Support for Kristin Halvorsen and the Socialist Left Party has skyrocketed. The party now stands neck-and-neck with Labour. The Socialist Left Party has the backing of a massive 21.5 per cent of the electorate, according to Norsk Gallup’s tracker poll for VG and TV2. This is a jump of 3.5 percentage points compared with last month. But that is not all. If there had been an election now, the Socialist Left Party would have been the largest party in the Storting with 41 seats, 22 more that the party has today and one more than the Labour Party would have had.

Worth Noting

  • The Government wants more disabled people in work. To do this they plan to cut the size of the incapacity benefit. The losers will be handicapped people and those with chronic illnesses that the labour market does not want. “This proposal will increase poverty, not the will to work. We will not help handicapped people to join the labour force by punishing them financially. On the contrary, more people will be forced onto social security,” said Liv Arum, general secretary of the Norwegian Federation of Organizations of Disabled People (FFO).

  • Norwegian ice-cream manufacturer Diplom-Is has acquired half the shares in its Swedish counterpart Triumf Glass AB. This acquisition makes Diplom-Is the largest ice-cream producer in Scandinavia.

  • Norwegian consumers ate their way through ready-meals worth NOK 25 billion in 2002, a rise of 9.5 per cent on the year before. If the trend continues we will buy frozen pizzas to the tune of more than NOK 1 billion this year.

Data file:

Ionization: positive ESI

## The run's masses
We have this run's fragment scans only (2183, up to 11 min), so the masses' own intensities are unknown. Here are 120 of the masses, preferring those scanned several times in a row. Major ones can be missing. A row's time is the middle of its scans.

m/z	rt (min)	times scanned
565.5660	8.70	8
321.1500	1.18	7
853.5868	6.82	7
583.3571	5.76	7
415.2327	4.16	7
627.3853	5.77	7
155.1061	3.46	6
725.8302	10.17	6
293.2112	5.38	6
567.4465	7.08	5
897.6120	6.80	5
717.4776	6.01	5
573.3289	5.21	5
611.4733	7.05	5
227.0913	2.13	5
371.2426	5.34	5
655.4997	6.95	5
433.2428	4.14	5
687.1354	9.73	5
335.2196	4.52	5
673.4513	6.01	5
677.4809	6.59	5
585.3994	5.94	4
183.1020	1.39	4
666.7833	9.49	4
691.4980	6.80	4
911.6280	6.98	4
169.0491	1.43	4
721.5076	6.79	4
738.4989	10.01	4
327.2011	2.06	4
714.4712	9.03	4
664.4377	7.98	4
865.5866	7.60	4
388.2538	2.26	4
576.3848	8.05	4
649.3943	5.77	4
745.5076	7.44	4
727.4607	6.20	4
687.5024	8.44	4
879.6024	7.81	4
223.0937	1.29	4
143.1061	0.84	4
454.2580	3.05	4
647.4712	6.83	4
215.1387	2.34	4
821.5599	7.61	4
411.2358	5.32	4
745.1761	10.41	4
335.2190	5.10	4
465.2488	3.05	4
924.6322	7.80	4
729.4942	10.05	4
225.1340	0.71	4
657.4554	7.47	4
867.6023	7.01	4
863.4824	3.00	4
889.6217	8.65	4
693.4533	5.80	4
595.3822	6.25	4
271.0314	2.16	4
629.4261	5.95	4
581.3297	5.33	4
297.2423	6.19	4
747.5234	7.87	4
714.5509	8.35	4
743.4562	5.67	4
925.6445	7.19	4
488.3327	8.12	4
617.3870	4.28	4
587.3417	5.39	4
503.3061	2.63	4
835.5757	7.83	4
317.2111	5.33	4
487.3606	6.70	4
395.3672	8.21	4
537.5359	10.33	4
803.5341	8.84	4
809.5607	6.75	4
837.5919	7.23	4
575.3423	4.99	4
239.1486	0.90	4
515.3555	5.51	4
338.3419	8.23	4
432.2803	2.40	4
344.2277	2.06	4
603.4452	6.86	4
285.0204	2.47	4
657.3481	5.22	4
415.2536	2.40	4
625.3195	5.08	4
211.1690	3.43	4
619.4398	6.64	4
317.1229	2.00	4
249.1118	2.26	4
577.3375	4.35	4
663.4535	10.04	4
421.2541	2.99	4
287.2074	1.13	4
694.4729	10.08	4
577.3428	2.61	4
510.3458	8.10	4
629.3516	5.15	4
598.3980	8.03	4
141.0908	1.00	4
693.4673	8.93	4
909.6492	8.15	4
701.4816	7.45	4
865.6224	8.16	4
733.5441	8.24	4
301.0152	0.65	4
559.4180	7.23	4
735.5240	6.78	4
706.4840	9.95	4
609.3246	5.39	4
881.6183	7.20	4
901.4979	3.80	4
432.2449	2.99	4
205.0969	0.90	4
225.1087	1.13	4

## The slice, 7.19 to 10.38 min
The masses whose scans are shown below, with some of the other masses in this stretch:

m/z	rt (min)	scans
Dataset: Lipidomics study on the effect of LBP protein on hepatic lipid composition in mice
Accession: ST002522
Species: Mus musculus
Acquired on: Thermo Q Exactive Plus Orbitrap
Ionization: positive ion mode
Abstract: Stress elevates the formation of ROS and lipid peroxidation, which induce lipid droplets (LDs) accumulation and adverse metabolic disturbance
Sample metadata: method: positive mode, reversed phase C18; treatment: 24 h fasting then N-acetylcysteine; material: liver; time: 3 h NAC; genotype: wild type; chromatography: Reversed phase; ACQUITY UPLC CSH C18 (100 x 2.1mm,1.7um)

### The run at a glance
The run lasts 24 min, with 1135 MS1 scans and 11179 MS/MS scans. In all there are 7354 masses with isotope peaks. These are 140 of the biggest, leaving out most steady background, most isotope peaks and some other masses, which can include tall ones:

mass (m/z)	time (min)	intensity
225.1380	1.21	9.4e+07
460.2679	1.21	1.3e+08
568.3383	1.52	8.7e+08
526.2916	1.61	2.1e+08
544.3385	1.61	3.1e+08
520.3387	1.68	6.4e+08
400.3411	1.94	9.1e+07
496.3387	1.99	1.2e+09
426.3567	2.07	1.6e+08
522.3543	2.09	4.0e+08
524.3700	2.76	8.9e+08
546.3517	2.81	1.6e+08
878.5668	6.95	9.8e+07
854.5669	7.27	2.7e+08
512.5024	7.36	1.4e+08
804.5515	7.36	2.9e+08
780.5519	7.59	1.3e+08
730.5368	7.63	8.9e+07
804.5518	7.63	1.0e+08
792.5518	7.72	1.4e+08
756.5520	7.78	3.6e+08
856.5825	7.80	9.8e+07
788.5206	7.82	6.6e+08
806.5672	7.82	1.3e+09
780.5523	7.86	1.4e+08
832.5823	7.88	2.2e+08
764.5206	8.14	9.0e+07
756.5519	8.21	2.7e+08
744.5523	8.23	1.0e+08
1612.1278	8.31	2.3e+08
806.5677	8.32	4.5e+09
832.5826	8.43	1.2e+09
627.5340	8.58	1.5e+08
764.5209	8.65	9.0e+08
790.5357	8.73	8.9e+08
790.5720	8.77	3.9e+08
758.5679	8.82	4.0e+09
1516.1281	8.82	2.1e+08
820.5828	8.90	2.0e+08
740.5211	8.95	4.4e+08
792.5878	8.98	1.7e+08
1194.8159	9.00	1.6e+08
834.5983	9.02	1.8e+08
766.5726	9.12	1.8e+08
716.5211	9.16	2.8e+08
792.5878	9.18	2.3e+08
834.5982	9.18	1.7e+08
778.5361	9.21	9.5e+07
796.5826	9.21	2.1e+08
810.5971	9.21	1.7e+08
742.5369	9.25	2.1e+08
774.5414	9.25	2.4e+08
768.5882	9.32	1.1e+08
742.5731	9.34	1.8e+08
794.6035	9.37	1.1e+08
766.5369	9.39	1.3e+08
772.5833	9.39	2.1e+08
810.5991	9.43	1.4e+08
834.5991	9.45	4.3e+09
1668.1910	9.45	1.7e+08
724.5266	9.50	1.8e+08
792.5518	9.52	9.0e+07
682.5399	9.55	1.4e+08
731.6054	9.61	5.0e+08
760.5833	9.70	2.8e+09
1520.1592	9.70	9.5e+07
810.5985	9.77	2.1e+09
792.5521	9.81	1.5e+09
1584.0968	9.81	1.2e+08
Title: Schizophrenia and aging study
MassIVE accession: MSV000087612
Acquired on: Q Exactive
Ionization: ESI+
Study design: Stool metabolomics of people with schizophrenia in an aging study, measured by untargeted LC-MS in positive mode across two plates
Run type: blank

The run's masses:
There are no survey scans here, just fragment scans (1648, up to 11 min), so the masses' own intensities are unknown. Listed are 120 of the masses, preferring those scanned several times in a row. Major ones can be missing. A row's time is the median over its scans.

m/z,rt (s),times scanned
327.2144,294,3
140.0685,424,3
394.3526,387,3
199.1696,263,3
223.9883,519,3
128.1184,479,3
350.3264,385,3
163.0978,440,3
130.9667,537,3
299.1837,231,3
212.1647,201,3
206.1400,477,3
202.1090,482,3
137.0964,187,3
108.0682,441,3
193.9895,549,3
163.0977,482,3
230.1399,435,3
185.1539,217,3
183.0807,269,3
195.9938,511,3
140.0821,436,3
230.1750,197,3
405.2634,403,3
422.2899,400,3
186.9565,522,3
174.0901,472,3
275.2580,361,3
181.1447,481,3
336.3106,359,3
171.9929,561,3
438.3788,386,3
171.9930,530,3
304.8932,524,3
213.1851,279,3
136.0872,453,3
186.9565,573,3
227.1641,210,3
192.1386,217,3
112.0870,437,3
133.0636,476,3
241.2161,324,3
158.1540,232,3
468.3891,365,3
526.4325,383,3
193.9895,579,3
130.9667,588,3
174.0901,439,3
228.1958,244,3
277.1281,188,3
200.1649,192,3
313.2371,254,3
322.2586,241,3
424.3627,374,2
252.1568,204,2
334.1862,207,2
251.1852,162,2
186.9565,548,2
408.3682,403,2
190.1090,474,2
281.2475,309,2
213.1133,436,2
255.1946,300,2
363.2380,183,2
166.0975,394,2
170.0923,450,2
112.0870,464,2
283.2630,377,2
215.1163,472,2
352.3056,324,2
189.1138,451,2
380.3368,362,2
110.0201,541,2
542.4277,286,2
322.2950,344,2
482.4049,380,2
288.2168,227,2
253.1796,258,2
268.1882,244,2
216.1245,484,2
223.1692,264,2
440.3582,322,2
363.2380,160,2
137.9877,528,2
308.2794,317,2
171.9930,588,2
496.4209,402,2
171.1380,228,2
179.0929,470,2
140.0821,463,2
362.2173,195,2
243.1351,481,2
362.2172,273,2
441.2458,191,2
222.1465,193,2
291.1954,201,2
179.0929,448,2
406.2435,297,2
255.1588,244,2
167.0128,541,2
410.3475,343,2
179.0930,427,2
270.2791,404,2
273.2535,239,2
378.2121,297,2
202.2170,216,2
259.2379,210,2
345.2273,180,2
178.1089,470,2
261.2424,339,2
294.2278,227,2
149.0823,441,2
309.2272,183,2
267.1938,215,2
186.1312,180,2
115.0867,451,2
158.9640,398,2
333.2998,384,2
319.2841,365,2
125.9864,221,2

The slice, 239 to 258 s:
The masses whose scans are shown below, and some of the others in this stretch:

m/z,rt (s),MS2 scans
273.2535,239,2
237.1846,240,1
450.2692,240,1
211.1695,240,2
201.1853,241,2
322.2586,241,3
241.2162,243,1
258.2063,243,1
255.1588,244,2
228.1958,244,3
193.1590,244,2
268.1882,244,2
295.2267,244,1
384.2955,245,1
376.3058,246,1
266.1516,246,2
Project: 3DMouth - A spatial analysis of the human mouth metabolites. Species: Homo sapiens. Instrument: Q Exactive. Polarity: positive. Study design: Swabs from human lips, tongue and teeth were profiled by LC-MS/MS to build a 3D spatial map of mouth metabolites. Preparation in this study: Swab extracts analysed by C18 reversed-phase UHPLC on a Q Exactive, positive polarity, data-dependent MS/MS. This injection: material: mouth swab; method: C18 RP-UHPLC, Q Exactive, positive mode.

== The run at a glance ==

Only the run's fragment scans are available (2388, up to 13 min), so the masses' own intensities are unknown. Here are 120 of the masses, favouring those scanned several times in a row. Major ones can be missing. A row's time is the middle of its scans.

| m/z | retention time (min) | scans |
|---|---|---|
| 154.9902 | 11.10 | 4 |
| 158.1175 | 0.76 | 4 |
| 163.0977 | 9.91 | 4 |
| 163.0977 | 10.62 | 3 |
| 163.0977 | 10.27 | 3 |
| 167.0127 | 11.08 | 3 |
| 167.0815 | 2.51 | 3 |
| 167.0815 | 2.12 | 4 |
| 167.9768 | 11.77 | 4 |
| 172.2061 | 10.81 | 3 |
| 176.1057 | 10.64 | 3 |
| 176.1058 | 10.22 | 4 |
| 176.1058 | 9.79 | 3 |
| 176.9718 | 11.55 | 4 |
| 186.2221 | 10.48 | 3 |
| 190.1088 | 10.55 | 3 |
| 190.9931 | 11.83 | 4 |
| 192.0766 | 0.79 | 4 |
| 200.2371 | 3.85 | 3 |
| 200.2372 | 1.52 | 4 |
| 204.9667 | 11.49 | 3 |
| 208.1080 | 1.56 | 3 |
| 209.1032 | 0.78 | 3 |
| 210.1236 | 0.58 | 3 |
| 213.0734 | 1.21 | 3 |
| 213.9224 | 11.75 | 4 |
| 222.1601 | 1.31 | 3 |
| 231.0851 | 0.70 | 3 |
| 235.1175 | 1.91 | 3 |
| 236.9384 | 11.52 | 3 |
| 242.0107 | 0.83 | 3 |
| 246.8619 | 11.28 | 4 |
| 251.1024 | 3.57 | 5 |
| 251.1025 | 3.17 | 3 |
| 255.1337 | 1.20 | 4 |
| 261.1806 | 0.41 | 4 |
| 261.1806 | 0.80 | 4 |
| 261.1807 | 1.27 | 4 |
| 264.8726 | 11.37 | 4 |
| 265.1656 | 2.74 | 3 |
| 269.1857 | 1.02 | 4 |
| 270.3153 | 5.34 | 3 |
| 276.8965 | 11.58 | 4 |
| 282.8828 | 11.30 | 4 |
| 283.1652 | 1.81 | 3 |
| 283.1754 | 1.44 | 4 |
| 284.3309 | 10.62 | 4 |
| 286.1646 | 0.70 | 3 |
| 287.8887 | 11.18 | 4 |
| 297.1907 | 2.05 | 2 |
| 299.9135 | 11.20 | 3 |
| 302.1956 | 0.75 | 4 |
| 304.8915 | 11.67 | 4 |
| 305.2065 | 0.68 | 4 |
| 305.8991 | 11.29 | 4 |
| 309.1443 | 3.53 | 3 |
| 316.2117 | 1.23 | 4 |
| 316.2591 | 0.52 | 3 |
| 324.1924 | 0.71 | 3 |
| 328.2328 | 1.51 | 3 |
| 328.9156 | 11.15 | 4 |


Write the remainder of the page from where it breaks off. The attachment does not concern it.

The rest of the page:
• Iver Neumann is to write a book about the Norwegian foreign service’s almost 100 year long history. He thinks it is a bad idea to show photos of different kinds of cocktail glasses in the book. “But there could be a photo of someone with a dry martini in their hand, because cocktail parties are an important arena for the exchange of information for some diplomats. In the same way that journalists do not go to Trostrupkjelleren just to slake their thirst, but also to swap news with fellow journalists and politicians,” said Mr Neumann.

Today’s comment from Dagsavisen

The Labour Party has opened its election campaign with accusations that the Bondevik-led coalition government represents the biggest swing to the right in Norwegian history. With broad brush strokes and without any reservations, Labour leader Jens Stoltenberg and party secretary Martin Kolberg have made more or less the same claims. Are they right? Are we witness to the most striking swing to the right since the second world war? It is relatively easy to demonstrate a move to the right in Local Government and Regional Affairs Minister Erna Solberg’s policies affecting local authorities and Kristin Clemet’s education policy. The same is true for Victor D. Norman’s efforts to modernize the public sector and Ansgar Gabrielsen’s industrial and business policies. Privatization, competitive tendering and “markets” are tools being used in all these areas.

However, it is not quite so easy to discern “the greatest swing to the right in history” when it comes to Social Affairs Minister Ingjerd Schou or Finance Minister Per-Kristian Foss, now that tax cuts have largely been put on ice until the economy picks up again. Environment Minister Børge Brende’s policies lie closer to the Liberals and the Christian Democrats than to the Conservative Party to which he belongs. Since, in these times of war, Foreign Minister Jan Petersen and Defence Minister Kristin Krohn Devold are in a category of their own, and have the full backing of the Labour Party, it must be the policies pursued by Solberg, Clemet, Norman and Gabrielsen that the Labour leadership has in mind.

These ministers have put an unmistakably Conservative stamp on the Bondevik government. That stamp has also prompted Christian Democratic Party mayors to complain that the party has landed in bad political company. Party chairwoman Valgerd Svarstad Haugland has even threatened to pull out of the coalition government if local government funding is not given priority over Conservative tax cuts in next year’s budget.

If Prime Minister Kjell Magne Bondevik does not manage to give the Government a more centrist political profile in the time ahead, it will fall easy prey to Labour’s opposition policies.